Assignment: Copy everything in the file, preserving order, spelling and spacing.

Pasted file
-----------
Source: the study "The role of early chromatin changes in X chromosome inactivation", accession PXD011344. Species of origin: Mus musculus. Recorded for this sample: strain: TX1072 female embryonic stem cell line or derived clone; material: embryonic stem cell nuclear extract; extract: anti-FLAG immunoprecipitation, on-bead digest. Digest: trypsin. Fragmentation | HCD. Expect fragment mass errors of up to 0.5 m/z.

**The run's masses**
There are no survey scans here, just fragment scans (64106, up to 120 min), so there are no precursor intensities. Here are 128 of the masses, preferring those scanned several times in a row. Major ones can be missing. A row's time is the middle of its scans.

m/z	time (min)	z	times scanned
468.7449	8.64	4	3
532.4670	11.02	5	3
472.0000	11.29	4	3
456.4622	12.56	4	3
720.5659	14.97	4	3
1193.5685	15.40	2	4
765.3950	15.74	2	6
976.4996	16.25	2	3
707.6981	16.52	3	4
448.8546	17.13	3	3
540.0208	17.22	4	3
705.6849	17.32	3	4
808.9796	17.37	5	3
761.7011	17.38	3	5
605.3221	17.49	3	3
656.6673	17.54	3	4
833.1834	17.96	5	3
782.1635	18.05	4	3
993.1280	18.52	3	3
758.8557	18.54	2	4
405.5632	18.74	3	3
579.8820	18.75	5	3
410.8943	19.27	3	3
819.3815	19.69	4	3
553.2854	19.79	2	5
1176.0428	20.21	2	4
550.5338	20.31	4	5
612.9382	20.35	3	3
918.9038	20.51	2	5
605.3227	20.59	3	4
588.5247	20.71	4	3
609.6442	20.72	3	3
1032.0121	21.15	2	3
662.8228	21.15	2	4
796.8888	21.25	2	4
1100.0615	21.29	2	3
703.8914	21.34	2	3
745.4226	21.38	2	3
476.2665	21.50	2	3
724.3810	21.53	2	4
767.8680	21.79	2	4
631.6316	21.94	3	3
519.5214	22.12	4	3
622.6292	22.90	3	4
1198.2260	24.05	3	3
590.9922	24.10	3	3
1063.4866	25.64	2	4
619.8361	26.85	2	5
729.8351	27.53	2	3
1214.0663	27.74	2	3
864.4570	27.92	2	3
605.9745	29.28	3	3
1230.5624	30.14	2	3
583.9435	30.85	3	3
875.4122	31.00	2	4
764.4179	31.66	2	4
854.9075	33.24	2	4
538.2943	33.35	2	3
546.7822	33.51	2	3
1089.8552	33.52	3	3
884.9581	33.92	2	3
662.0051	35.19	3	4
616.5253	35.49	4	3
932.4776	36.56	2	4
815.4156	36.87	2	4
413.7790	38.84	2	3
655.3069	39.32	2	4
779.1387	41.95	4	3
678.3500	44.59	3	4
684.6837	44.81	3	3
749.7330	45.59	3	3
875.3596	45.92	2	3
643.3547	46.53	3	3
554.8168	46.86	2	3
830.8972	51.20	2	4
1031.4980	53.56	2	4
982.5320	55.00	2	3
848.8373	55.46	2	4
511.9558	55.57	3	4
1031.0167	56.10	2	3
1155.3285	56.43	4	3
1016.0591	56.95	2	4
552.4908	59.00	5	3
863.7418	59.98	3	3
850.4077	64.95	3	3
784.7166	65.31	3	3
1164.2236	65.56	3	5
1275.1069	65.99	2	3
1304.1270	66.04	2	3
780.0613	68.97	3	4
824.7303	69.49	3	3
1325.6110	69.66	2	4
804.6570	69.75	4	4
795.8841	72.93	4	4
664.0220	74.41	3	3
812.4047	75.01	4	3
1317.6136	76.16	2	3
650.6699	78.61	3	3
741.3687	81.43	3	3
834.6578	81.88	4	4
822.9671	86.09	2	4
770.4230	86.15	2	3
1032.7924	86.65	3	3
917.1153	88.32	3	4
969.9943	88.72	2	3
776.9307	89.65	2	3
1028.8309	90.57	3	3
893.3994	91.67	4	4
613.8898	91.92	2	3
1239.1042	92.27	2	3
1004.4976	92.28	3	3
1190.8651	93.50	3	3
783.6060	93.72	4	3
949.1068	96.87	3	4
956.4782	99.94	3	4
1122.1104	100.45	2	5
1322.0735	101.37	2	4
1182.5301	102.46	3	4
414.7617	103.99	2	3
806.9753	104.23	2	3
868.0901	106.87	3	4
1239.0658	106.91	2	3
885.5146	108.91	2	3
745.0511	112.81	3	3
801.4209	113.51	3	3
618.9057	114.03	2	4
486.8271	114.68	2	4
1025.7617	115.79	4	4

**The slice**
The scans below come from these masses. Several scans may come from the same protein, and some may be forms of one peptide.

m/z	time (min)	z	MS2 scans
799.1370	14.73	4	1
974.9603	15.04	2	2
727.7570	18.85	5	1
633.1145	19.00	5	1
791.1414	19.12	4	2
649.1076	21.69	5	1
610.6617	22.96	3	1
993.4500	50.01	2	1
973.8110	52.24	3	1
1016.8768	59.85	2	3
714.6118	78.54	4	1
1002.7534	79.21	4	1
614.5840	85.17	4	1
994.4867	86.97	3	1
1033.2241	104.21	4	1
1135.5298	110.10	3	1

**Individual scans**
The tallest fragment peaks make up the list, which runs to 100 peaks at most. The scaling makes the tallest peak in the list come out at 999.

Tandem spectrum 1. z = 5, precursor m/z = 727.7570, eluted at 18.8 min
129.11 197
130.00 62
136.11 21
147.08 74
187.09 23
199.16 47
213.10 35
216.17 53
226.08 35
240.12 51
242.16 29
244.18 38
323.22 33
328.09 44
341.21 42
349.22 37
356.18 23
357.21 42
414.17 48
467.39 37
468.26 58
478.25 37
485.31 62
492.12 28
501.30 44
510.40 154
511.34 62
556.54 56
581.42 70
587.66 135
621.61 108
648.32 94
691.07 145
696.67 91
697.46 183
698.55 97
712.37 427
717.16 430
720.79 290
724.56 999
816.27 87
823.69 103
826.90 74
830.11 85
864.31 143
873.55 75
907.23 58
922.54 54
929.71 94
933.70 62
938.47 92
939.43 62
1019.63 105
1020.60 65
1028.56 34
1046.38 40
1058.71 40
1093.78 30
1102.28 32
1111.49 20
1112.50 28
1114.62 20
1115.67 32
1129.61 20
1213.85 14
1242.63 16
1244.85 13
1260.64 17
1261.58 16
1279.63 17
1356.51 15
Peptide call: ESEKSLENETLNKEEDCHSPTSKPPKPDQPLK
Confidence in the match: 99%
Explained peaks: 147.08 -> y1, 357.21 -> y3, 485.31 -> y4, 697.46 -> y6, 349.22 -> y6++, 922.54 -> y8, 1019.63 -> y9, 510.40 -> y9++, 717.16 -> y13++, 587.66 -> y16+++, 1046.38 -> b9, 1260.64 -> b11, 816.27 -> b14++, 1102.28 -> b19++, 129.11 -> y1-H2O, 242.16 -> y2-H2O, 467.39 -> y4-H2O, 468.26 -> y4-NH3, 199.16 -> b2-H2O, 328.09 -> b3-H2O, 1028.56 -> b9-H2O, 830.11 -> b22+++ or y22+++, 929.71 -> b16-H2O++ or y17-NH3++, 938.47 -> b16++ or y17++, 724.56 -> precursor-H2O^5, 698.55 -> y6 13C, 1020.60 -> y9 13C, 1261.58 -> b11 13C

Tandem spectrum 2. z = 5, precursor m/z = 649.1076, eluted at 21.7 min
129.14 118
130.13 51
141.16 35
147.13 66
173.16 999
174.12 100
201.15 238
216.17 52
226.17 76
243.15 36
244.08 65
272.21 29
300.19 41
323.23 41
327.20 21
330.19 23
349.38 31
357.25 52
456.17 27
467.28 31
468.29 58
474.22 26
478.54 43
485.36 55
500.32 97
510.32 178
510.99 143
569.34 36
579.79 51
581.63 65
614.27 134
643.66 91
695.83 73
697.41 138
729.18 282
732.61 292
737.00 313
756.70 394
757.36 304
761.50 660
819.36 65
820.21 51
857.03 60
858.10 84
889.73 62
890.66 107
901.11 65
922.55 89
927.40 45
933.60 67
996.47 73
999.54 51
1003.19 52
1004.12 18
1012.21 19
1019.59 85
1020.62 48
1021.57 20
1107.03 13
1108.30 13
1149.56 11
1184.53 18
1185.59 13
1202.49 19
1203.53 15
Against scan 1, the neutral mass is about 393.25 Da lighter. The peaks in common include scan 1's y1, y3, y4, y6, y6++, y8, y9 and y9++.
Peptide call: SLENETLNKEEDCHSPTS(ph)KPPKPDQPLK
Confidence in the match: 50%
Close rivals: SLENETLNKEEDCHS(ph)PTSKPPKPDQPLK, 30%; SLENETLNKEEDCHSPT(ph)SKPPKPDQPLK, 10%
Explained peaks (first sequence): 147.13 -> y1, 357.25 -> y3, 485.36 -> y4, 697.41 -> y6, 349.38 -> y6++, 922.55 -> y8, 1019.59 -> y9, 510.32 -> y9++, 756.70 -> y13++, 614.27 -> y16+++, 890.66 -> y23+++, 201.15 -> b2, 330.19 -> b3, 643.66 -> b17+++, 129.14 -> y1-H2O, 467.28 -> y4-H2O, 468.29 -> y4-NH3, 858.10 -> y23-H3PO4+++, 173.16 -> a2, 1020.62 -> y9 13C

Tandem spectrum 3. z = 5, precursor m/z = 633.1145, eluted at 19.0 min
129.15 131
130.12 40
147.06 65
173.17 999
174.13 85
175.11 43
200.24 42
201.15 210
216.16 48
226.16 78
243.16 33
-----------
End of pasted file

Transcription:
Source: the study "The role of early chromatin changes in X chromosome inactivation", accession PXD011344. Species of origin: Mus musculus. Recorded for this sample: strain: TX1072 female embryonic stem cell line or derived clone; material: embryonic stem cell nuclear extract; extract: anti-FLAG immunoprecipitation, on-bead digest. Digest: trypsin. Fragmentation | HCD. Expect fragment mass errors of up to 0.5 m/z.

**The run's masses**
There are no survey scans here, just fragment scans (64106, up to 120 min), so there are no precursor intensities. Here are 128 of the masses, preferring those scanned several times in a row. Major ones can be missing. A row's time is the middle of its scans.

m/z	time (min)	z	times scanned
468.7449	8.64	4	3
532.4670	11.02	5	3
472.0000	11.29	4	3
456.4622	12.56	4	3
720.5659	14.97	4	3
1193.5685	15.40	2	4
765.3950	15.74	2	6
976.4996	16.25	2	3
707.6981	16.52	3	4
448.8546	17.13	3	3
540.0208	17.22	4	3
705.6849	17.32	3	4
808.9796	17.37	5	3
761.7011	17.38	3	5
605.3221	17.49	3	3
656.6673	17.54	3	4
833.1834	17.96	5	3
782.1635	18.05	4	3
993.1280	18.52	3	3
758.8557	18.54	2	4
405.5632	18.74	3	3
579.8820	18.75	5	3
410.8943	19.27	3	3
819.3815	19.69	4	3
553.2854	19.79	2	5
1176.0428	20.21	2	4
550.5338	20.31	4	5
612.9382	20.35	3	3
918.9038	20.51	2	5
605.3227	20.59	3	4
588.5247	20.71	4	3
609.6442	20.72	3	3
1032.0121	21.15	2	3
662.8228	21.15	2	4
796.8888	21.25	2	4
1100.0615	21.29	2	3
703.8914	21.34	2	3
745.4226	21.38	2	3
476.2665	21.50	2	3
724.3810	21.53	2	4
767.8680	21.79	2	4
631.6316	21.94	3	3
519.5214	22.12	4	3
622.6292	22.90	3	4
1198.2260	24.05	3	3
590.9922	24.10	3	3
1063.4866	25.64	2	4
619.8361	26.85	2	5
729.8351	27.53	2	3
1214.0663	27.74	2	3
864.4570	27.92	2	3
605.9745	29.28	3	3
1230.5624	30.14	2	3
583.9435	30.85	3	3
875.4122	31.00	2	4
764.4179	31.66	2	4
854.9075	33.24	2	4
538.2943	33.35	2	3
546.7822	33.51	2	3
1089.8552	33.52	3	3
884.9581	33.92	2	3
662.0051	35.19	3	4
616.5253	35.49	4	3
932.4776	36.56	2	4
815.4156	36.87	2	4
413.7790	38.84	2	3
655.3069	39.32	2	4
779.1387	41.95	4	3
678.3500	44.59	3	4
684.6837	44.81	3	3
749.7330	45.59	3	3
875.3596	45.92	2	3
643.3547	46.53	3	3
554.8168	46.86	2	3
830.8972	51.20	2	4
1031.4980	53.56	2	4
982.5320	55.00	2	3
848.8373	55.46	2	4
511.9558	55.57	3	4
1031.0167	56.10	2	3
1155.3285	56.43	4	3
1016.0591	56.95	2	4
552.4908	59.00	5	3
863.7418	59.98	3	3
850.4077	64.95	3	3
784.7166	65.31	3	3
1164.2236	65.56	3	5
1275.1069	65.99	2	3
1304.1270	66.04	2	3
780.0613	68.97	3	4
824.7303	69.49	3	3
1325.6110	69.66	2	4
804.6570	69.75	4	4
795.8841	72.93	4	4
664.0220	74.41	3	3
812.4047	75.01	4	3
1317.6136	76.16	2	3
650.6699	78.61	3	3
741.3687	81.43	3	3
834.6578	81.88	4	4
822.9671	86.09	2	4
770.4230	86.15	2	3
1032.7924	86.65	3	3
917.1153	88.32	3	4
969.9943	88.72	2	3
776.9307	89.65	2	3
1028.8309	90.57	3	3
893.3994	91.67	4	4
613.8898	91.92	2	3
1239.1042	92.27	2	3
1004.4976	92.28	3	3
1190.8651	93.50	3	3
783.6060	93.72	4	3
949.1068	96.87	3	4
956.4782	99.94	3	4
1122.1104	100.45	2	5
1322.0735	101.37	2	4
1182.5301	102.46	3	4
414.7617	103.99	2	3
806.9753	104.23	2	3
868.0901	106.87	3	4
1239.0658	106.91	2	3
885.5146	108.91	2	3
745.0511	112.81	3	3
801.4209	113.51	3	3
618.9057	114.03	2	4
486.8271	114.68	2	4
1025.7617	115.79	4	4

**The slice**
The scans below come from these masses. Several scans may come from the same protein, and some may be forms of one peptide.

m/z	time (min)	z	MS2 scans
799.1370	14.73	4	1
974.9603	15.04	2	2
727.7570	18.85	5	1
633.1145	19.00	5	1
791.1414	19.12	4	2
649.1076	21.69	5	1
610.6617	22.96	3	1
993.4500	50.01	2	1
973.8110	52.24	3	1
1016.8768	59.85	2	3
714.6118	78.54	4	1
1002.7534	79.21	4	1
614.5840	85.17	4	1
994.4867	86.97	3	1
1033.2241	104.21	4	1
1135.5298	110.10	3	1

**Individual scans**
The tallest fragment peaks make up the list, which runs to 100 peaks at most. The scaling makes the tallest peak in the list come out at 999.

Tandem spectrum 1. z = 5, precursor m/z = 727.7570, eluted at 18.8 min
129.11 197
130.00 62
136.11 21
147.08 74
187.09 23
199.16 47
213.10 35
216.17 53
226.08 35
240.12 51
242.16 29
244.18 38
323.22 33
328.09 44
341.21 42
349.22 37
356.18 23
357.21 42
414.17 48
467.39 37
468.26 58
478.25 37
485.31 62
492.12 28
501.30 44
510.40 154
511.34 62
556.54 56
581.42 70
587.66 135
621.61 108
648.32 94
691.07 145
696.67 91
697.46 183
698.55 97
712.37 427
717.16 430
720.79 290
724.56 999
816.27 87
823.69 103
826.90 74
830.11 85
864.31 143
873.55 75
907.23 58
922.54 54
929.71 94
933.70 62
938.47 92
939.43 62
1019.63 105
1020.60 65
1028.56 34
1046.38 40
1058.71 40
1093.78 30
1102.28 32
1111.49 20
1112.50 28
1114.62 20
1115.67 32
1129.61 20
1213.85 14
1242.63 16
1244.85 13
1260.64 17
1261.58 16
1279.63 17
1356.51 15
Peptide call: ESEKSLENETLNKEEDCHSPTSKPPKPDQPLK
Confidence in the match: 99%
Explained peaks: 147.08 -> y1, 357.21 -> y3, 485.31 -> y4, 697.46 -> y6, 349.22 -> y6++, 922.54 -> y8, 1019.63 -> y9, 510.40 -> y9++, 717.16 -> y13++, 587.66 -> y16+++, 1046.38 -> b9, 1260.64 -> b11, 816.27 -> b14++, 1102.28 -> b19++, 129.11 -> y1-H2O, 242.16 -> y2-H2O, 467.39 -> y4-H2O, 468.26 -> y4-NH3, 199.16 -> b2-H2O, 328.09 -> b3-H2O, 1028.56 -> b9-H2O, 830.11 -> b22+++ or y22+++, 929.71 -> b16-H2O++ or y17-NH3++, 938.47 -> b16++ or y17++, 724.56 -> precursor-H2O^5, 698.55 -> y6 13C, 1020.60 -> y9 13C, 1261.58 -> b11 13C

Tandem spectrum 2. z = 5, precursor m/z = 649.1076, eluted at 21.7 min
129.14 118
130.13 51
141.16 35
147.13 66
173.16 999
174.12 100
201.15 238
216.17 52
226.17 76
243.15 36
244.08 65
272.21 29
300.19 41
323.23 41
327.20 21
330.19 23
349.38 31
357.25 52
456.17 27
467.28 31
468.29 58
474.22 26
478.54 43
485.36 55
500.32 97
510.32 178
510.99 143
569.34 36
579.79 51
581.63 65
614.27 134
643.66 91
695.83 73
697.41 138
729.18 282
732.61 292
737.00 313
756.70 394
757.36 304
761.50 660
819.36 65
820.21 51
857.03 60
858.10 84
889.73 62
890.66 107
901.11 65
922.55 89
927.40 45
933.60 67
996.47 73
999.54 51
1003.19 52
1004.12 18
1012.21 19
1019.59 85
1020.62 48
1021.57 20
1107.03 13
1108.30 13
1149.56 11
1184.53 18
1185.59 13
1202.49 19
1203.53 15
Against scan 1, the neutral mass is about 393.25 Da lighter. The peaks in common include scan 1's y1, y3, y4, y6, y6++, y8, y9 and y9++.
Peptide call: SLENETLNKEEDCHSPTS(ph)KPPKPDQPLK
Confidence in the match: 50%
Close rivals: SLENETLNKEEDCHS(ph)PTSKPPKPDQPLK, 30%; SLENETLNKEEDCHSPT(ph)SKPPKPDQPLK, 10%
Explained peaks (first sequence): 147.13 -> y1, 357.25 -> y3, 485.36 -> y4, 697.41 -> y6, 349.38 -> y6++, 922.55 -> y8, 1019.59 -> y9, 510.32 -> y9++, 756.70 -> y13++, 614.27 -> y16+++, 890.66 -> y23+++, 201.15 -> b2, 330.19 -> b3, 643.66 -> b17+++, 129.14 -> y1-H2O, 467.28 -> y4-H2O, 468.29 -> y4-NH3, 858.10 -> y23-H3PO4+++, 173.16 -> a2, 1020.62 -> y9 13C

Tandem spectrum 3. z = 5, precursor m/z = 633.1145, eluted at 19.0 min
129.15 131
130.12 40
147.06 65
173.17 999
174.13 85
175.11 43
200.24 42
201.15 210
216.16 48
226.16 78
243.16 33